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Astrobotic Wins NASA Contract for Cave Exploration Rovers on Moon, Mars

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ASTROBOTIC PR – PITTSBURGH, PA – NOV. 29, 2011 – NASA today selected Astrobotic Technology Inc. for a contract to develop robotic teams to explore extensive caves on Mars, the Moon, and other planetary destinations. Astrobotic will develop robots that cooperate to overcome the challenges of underground planetary missions: no light for solar power, radio communications blocked by rock, and mobility challenged by rough terrain.

Through a subcontract to Carnegie Mellon University, the research will build on multi-robot and subterranean robot research pioneered at CMU to improve capabilities and reduce risk of failure relative to single-robot missions.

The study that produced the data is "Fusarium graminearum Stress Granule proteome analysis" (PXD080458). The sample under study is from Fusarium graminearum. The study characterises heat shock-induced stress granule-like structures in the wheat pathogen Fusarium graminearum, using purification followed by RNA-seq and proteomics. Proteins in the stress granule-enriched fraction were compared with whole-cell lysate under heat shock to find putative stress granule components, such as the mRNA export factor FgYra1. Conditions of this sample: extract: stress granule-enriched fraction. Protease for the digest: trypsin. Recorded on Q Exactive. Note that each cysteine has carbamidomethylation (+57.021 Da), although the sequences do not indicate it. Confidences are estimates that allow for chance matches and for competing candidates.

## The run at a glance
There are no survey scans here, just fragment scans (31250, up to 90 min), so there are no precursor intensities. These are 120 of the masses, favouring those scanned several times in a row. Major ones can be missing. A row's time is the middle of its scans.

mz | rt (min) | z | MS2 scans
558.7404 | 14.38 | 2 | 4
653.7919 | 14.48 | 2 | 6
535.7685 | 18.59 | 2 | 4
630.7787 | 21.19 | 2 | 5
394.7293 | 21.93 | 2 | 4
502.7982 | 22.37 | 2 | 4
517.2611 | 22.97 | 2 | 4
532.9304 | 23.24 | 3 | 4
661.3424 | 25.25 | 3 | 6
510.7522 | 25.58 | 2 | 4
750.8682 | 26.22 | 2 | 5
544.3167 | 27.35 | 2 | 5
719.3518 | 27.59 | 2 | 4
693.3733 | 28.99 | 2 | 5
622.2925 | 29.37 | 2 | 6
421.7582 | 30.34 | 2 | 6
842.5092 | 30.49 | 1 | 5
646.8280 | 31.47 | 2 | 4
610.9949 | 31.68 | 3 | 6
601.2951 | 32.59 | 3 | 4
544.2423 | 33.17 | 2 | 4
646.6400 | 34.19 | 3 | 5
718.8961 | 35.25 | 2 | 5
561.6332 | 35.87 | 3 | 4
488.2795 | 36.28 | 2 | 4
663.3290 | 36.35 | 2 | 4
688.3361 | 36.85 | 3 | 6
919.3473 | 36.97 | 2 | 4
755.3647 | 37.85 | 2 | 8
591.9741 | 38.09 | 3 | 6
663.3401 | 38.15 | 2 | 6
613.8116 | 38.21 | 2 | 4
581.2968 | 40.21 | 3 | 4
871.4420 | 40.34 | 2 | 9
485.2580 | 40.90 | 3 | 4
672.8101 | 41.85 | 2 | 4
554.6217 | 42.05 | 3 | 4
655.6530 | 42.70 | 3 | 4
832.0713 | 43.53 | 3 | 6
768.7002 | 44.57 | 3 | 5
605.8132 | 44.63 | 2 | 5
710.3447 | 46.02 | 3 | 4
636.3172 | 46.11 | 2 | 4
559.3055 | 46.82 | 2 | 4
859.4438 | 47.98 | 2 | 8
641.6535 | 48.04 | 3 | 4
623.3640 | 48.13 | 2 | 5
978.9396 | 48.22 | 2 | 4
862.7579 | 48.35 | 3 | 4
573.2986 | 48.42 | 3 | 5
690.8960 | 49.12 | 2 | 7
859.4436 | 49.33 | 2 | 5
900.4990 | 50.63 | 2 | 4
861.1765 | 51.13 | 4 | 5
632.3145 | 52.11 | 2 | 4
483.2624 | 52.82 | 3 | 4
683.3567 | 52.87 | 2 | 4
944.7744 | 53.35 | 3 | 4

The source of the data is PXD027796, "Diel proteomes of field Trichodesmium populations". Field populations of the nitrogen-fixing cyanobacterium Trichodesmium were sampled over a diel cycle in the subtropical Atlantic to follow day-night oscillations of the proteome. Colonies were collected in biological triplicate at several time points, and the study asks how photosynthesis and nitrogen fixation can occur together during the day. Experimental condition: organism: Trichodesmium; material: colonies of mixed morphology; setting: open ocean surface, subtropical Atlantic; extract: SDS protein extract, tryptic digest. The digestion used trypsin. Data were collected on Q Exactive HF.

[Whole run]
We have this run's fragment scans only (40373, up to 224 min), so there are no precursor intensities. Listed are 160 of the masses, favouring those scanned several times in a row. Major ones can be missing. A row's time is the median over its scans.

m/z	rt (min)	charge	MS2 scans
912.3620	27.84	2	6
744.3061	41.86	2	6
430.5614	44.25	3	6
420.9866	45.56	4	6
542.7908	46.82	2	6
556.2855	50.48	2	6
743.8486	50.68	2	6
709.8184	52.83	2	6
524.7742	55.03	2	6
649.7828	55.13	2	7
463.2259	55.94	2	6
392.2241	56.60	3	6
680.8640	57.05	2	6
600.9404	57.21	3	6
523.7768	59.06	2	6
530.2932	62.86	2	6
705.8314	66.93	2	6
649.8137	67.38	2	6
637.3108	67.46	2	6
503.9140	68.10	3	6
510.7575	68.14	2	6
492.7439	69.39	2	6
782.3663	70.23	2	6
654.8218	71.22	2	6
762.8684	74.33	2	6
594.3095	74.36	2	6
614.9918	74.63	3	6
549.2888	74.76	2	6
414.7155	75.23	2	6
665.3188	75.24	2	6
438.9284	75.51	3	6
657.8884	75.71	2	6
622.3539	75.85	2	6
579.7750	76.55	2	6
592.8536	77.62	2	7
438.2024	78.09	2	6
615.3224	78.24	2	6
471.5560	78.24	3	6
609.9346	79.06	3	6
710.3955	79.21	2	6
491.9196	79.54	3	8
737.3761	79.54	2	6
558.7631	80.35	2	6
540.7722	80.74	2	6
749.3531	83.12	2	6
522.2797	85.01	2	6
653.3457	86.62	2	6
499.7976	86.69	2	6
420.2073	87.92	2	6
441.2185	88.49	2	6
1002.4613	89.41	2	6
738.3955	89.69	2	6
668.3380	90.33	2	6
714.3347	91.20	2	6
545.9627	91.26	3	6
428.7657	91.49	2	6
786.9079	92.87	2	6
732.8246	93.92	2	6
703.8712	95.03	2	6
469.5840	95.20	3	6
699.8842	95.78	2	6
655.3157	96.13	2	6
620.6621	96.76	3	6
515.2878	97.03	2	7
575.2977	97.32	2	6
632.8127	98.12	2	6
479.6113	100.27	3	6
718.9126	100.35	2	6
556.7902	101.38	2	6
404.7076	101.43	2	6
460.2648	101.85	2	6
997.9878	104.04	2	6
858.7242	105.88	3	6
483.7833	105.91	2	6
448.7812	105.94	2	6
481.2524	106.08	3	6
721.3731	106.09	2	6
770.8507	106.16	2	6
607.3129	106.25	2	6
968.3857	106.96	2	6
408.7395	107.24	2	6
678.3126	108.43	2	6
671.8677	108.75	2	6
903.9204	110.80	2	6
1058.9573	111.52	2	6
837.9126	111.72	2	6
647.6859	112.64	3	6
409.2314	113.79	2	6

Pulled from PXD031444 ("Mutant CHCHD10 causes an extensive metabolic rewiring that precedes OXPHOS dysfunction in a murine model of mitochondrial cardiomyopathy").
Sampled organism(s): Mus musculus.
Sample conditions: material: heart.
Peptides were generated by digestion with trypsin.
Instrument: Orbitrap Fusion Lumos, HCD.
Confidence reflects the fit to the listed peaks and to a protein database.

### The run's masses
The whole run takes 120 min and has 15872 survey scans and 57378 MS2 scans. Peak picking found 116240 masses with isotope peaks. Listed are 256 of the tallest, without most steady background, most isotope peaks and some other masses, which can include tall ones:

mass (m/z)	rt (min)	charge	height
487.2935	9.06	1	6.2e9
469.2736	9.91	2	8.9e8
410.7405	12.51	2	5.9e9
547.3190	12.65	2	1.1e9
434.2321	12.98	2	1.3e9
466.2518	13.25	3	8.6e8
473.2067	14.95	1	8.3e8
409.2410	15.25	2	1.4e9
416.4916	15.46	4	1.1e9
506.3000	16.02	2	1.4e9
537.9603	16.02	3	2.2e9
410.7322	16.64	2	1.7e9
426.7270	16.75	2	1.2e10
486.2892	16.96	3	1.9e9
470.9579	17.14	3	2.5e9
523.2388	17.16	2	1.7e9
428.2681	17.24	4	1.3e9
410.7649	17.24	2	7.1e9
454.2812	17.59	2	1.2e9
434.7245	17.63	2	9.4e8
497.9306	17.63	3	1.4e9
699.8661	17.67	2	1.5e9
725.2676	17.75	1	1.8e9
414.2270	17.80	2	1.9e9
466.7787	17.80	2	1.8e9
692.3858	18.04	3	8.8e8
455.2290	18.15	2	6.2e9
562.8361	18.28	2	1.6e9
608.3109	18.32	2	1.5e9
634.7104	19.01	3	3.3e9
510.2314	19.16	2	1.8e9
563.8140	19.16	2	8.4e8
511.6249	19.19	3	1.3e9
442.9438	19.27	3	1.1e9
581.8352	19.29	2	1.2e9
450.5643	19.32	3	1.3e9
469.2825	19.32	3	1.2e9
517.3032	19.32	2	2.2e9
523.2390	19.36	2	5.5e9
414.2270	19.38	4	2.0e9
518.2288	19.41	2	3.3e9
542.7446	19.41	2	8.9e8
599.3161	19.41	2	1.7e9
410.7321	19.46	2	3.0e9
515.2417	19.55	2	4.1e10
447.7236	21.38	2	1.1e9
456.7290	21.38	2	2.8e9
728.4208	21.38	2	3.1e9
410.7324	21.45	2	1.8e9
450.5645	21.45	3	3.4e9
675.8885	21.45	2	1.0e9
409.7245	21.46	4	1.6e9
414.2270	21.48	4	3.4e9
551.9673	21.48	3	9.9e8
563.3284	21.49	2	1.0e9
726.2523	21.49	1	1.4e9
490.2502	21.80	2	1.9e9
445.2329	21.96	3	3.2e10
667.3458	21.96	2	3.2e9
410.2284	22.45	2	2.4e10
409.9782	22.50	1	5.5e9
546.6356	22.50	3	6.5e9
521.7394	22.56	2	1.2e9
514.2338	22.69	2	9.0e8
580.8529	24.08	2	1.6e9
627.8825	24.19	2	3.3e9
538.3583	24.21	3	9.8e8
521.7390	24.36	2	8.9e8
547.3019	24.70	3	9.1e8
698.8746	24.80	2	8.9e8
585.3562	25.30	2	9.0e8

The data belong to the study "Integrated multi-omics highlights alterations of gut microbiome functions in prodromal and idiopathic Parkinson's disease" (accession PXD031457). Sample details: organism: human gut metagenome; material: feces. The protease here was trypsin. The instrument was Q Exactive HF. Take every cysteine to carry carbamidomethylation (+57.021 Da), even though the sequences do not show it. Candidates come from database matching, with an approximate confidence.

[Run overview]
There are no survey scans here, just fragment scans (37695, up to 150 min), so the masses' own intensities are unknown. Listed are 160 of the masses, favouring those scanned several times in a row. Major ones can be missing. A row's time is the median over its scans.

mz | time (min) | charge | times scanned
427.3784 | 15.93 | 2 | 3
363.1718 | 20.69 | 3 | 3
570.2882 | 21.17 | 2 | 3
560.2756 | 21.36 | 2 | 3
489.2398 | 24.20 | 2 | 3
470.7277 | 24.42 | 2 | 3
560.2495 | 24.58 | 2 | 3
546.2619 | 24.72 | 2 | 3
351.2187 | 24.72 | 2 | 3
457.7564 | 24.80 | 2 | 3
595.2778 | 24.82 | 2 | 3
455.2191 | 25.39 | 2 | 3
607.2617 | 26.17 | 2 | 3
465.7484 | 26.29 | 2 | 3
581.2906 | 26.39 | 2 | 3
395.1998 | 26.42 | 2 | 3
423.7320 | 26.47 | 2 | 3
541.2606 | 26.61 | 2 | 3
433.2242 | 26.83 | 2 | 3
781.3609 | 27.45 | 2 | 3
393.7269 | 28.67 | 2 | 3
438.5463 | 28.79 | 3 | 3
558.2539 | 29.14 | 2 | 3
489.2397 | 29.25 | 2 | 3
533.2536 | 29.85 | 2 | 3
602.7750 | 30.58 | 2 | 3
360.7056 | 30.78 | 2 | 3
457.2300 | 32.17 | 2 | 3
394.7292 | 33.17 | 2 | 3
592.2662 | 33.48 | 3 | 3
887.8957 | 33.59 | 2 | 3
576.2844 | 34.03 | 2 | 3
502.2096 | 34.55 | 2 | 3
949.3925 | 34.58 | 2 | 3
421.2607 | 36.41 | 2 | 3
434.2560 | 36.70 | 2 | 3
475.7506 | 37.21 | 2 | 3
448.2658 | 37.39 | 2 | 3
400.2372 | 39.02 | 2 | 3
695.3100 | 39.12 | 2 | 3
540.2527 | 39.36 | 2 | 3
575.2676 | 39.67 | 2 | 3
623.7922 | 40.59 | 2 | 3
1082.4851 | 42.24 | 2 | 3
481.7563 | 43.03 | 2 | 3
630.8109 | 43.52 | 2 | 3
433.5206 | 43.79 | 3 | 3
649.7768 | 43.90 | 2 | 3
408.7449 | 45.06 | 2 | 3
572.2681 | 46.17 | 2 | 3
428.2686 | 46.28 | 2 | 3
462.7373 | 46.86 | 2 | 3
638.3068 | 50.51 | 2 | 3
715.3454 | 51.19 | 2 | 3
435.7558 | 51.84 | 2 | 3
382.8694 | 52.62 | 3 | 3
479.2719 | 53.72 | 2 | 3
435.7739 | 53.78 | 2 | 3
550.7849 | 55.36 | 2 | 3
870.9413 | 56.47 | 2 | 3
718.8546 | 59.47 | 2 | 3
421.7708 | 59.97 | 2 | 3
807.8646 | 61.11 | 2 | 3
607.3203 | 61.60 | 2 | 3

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Virgin Galactic Moving to Las Cruces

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Gear down. (Photo: Mark Greenberg)

The New Mexico Business Weekly reports that Virgin Galactic will be moving into a new headquarters in Las Cruces in January:

Virgin Galactic will oversee its space flight business from a 2,500-square-foot office on the east side of Las Cruces.

The company, which plans to send paying tourists to space from the New Mexico Spaceport in southern New Mexico, has rented the top floor of the new Green Offices at 166 South Roadrunner Parkway, about two blocks south of the MountainView Regional Medical Center.

The office suite will serve as Virgin Galactic’s New Mexico headquarters, housing about a dozen employees to start.